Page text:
The percentages of the crops grown at present are approximately 83% white maize, mostly stacked with Bt and HT but some with single traits; 90% yellow maize with the same trait combinations as for white maize – 92% HT soybeans and 95% Bt cotton. Average annual local consumption of maize during the past 10 years has been about 7.5 million tonnes – 4.4 million white and 3.1 million yellow.

Cotton is not widely grown in South Africa. Thus any foods which contain locally produced maize or soybean will most likely have been derived from a GM crop. This may be in the form of, for example, thickeners, proteins or stabilisers.

Other African countries

Burkina Faso has been growing Bt cotton since about 2007. Out of a total of some 648,000 hectares planted in 2014, approximately 73% were GM.

Sudan was the most recent to commercialise a GM crop, namely Bt cotton. In 2014, GM varieties accounted for some 80% of Sudan’s approximately 109,000 hectares of that crop.

By growing Bt crops farmers no longer have to spray with insecticides to kill the insect borers as the crops are now resistant to these pests. They may have to spray to kill secondary insects – something that would also need to be done with conventional crops as well.

This reduction in costly. Insecticides save farmers money and is also beneficial to the environment as chemicals used to kill insect borers on conventional crops are indiscriminate and will kill other beneficial insects, such as ladybirds.

By growing HT crops, farmers still spray with herbicides – but can now do this selectively. Previously, they would allow the weeds to germinate, then spray before planting. While they waited for the herbicide to dissipate – and so as not to kill their crops – they would lose valuable topsoil to wind and rain. Now they can plant their crop, allow both weeds and crops to grow, and then spray. The dead weeds can act as a type of mulch.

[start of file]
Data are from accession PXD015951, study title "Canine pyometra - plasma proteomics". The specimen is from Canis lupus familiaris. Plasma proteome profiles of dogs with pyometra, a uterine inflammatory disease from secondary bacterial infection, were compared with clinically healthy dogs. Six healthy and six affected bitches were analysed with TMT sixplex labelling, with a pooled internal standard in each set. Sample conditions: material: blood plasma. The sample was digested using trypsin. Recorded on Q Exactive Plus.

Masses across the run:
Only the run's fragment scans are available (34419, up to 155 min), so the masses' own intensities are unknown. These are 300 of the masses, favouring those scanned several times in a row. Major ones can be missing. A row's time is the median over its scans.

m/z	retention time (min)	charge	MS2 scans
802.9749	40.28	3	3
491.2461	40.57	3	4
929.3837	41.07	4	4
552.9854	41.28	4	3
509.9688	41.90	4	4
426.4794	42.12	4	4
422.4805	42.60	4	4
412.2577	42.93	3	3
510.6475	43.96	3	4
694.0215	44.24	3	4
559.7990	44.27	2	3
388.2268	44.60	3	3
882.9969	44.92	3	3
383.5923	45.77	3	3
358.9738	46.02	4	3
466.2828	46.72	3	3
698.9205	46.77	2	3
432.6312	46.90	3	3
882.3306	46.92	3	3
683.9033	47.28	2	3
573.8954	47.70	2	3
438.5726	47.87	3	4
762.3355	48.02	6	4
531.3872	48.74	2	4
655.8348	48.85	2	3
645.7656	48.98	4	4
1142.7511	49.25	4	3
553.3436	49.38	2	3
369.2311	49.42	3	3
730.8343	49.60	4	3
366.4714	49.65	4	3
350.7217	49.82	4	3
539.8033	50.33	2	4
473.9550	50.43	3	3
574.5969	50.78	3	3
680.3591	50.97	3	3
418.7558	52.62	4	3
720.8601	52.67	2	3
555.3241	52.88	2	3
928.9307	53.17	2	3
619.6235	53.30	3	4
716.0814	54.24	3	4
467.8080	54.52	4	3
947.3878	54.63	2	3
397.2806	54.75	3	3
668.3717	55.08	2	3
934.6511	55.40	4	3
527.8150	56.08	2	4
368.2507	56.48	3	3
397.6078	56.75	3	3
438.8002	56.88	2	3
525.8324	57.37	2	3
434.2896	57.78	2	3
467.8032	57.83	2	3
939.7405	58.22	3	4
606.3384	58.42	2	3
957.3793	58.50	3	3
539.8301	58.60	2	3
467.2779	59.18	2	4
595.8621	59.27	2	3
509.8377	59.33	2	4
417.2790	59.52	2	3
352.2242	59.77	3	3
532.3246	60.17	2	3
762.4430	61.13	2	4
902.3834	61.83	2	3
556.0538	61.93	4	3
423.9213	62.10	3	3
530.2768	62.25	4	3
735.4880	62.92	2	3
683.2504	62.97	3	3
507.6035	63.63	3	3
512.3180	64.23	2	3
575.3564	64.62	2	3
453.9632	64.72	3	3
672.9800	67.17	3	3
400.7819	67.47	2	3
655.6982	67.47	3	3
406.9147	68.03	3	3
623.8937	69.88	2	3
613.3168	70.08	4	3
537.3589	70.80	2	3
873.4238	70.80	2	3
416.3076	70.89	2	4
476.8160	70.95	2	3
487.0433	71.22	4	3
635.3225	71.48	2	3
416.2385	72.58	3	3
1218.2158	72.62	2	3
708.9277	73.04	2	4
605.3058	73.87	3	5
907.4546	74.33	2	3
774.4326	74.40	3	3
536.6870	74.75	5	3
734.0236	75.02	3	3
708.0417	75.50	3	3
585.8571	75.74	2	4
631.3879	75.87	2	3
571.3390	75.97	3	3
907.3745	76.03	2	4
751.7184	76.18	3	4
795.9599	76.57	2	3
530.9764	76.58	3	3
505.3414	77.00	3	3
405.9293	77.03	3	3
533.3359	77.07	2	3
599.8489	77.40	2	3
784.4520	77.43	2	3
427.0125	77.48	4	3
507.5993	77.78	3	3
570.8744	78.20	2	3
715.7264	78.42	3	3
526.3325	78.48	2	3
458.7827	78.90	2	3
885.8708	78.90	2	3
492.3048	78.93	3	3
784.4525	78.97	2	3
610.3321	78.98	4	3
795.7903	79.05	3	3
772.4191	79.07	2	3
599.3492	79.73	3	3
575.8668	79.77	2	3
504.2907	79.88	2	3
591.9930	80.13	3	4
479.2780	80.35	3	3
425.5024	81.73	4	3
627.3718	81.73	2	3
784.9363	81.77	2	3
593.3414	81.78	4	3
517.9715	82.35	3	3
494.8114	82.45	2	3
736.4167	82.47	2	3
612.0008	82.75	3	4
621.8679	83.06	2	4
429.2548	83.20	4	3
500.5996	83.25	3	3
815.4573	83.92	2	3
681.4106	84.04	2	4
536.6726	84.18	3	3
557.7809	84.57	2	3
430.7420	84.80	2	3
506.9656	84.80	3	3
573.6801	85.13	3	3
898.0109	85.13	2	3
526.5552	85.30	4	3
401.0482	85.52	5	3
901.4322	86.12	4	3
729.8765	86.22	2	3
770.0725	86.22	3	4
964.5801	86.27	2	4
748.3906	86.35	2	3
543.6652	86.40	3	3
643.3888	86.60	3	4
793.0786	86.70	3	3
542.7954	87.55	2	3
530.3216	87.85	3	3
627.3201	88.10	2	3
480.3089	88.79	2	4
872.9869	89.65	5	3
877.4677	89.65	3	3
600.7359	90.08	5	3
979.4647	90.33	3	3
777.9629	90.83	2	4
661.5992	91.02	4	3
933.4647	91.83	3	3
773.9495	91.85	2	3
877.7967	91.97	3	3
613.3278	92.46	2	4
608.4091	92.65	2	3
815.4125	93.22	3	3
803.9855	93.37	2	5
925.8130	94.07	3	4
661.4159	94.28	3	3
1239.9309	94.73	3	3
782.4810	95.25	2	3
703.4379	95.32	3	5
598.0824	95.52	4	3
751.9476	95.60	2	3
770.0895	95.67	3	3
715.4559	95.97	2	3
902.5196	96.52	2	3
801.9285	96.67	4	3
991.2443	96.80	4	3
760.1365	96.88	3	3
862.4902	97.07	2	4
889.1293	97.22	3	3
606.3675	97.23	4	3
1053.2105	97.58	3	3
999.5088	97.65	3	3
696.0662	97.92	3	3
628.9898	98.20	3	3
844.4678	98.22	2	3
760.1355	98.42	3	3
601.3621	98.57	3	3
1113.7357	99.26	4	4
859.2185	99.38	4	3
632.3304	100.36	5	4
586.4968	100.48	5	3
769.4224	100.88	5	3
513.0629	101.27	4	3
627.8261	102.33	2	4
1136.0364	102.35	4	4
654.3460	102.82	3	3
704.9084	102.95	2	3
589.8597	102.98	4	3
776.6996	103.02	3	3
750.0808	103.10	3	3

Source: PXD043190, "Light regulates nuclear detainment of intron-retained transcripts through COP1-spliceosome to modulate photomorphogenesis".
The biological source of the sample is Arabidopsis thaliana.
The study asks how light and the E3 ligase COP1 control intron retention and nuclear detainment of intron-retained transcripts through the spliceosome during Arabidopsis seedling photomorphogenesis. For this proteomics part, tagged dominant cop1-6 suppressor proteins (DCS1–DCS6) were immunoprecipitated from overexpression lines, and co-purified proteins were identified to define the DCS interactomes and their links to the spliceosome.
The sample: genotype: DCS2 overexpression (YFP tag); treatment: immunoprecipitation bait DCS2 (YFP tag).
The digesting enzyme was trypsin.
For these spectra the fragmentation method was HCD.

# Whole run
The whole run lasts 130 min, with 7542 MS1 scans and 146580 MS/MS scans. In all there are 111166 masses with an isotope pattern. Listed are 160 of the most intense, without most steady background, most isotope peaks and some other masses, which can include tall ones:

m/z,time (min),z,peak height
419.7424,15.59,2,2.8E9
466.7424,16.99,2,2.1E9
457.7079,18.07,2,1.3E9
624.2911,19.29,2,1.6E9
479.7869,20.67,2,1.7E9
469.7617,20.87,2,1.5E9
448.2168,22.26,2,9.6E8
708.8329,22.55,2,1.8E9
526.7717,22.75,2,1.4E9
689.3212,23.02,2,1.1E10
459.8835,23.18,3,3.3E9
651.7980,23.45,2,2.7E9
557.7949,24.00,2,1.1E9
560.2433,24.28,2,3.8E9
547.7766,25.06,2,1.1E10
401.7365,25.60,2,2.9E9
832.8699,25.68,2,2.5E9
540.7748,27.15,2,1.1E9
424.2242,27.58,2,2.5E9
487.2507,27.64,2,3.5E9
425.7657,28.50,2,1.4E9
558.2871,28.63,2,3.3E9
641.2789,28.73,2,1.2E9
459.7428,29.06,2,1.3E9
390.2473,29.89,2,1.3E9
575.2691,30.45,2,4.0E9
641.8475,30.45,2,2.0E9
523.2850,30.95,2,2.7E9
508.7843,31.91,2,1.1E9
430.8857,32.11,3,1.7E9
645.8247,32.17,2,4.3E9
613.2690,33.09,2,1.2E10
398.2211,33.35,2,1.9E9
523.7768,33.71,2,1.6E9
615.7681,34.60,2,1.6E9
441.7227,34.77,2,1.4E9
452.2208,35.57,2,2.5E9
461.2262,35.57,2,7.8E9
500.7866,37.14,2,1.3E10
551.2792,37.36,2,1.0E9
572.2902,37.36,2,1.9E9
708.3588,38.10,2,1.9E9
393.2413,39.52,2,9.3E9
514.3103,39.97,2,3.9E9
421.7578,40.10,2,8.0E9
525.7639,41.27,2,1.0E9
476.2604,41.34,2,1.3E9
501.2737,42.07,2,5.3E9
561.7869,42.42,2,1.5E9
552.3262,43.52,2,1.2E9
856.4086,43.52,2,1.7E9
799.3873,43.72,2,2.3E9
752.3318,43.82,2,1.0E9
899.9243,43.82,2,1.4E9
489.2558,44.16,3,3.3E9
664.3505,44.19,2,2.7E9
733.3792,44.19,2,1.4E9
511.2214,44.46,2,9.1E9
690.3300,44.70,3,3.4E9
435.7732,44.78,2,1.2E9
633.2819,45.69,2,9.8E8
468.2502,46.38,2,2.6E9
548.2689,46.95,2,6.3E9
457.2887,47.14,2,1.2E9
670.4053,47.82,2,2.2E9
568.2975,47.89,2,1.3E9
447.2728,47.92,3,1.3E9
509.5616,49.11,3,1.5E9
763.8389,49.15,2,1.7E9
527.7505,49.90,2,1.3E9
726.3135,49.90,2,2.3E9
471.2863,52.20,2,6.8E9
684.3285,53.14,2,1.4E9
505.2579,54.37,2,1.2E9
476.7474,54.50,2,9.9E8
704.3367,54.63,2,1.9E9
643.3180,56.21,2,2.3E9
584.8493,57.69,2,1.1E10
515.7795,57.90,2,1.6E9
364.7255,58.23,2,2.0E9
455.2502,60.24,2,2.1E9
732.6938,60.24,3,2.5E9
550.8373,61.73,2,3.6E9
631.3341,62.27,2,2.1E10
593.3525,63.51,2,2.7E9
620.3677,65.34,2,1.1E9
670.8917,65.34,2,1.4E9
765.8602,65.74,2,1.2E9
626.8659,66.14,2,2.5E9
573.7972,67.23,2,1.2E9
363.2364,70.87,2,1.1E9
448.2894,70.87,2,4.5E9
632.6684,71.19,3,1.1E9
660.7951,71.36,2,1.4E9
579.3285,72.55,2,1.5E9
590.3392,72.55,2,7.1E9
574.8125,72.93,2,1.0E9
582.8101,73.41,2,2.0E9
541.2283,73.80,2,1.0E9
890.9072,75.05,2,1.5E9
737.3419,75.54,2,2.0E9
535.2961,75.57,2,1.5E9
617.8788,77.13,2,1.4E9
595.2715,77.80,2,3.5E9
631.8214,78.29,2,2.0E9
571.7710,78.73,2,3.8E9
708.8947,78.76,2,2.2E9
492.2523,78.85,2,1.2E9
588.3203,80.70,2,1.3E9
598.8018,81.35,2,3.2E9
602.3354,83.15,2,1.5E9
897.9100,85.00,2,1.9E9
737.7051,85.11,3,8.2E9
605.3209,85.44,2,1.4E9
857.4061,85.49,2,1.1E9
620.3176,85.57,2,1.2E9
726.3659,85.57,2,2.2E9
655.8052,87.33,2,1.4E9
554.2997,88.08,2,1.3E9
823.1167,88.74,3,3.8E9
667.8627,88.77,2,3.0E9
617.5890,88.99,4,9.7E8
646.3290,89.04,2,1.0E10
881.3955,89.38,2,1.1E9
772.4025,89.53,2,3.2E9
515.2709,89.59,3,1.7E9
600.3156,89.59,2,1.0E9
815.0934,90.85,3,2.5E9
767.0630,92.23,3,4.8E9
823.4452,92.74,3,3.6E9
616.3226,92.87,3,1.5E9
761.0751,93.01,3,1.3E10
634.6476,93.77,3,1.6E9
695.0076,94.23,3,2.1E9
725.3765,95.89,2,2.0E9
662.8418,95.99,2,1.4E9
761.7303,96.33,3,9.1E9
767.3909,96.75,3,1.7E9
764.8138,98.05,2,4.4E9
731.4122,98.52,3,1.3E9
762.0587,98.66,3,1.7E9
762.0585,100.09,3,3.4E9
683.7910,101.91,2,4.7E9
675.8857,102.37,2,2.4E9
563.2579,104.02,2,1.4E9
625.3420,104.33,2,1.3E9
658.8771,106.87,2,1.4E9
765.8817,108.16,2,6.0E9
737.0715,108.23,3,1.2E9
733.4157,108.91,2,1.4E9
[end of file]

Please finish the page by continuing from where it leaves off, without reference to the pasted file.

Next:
This is known as conservation tillage. The herbicide to which most GM crops are tolerant is the biodegradable Roundup, which was widely used even before the advent of GM crops. A recent report, which found that glyphosate – the active ingredient in Roundup – is “probably carcinogenic”, has been strongly disputed.

It is clear that if such high percentages of maize, soybeans and cotton are grown in South Africa, they must make economic sense to commercial farmers. But what about small holder farmers? In Burkina Faso, documented farmer benefits include a 20% yield increase compared to conventional cotton, a pesticide use reduction of about 67%, while cotton profits were elevated by US$64 per hectare – a 51% increase in previous income levels.

The ConversationThis article is published in collaboration with The Conversation. Read the original article. Publication does not imply endorsement of views by the World Economic Forum.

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Author: Jennifer Ann Thomson is Emeritus Professor in Molecular Biology at University of Cape Town.

Image: Ethiopian farmers Mandefro Tesfaye (L) and Tayto Mesfin collect wheat in their field in Abay, north of Ethiopia’s capital Addis Ababa. REUTERS/Barry Malone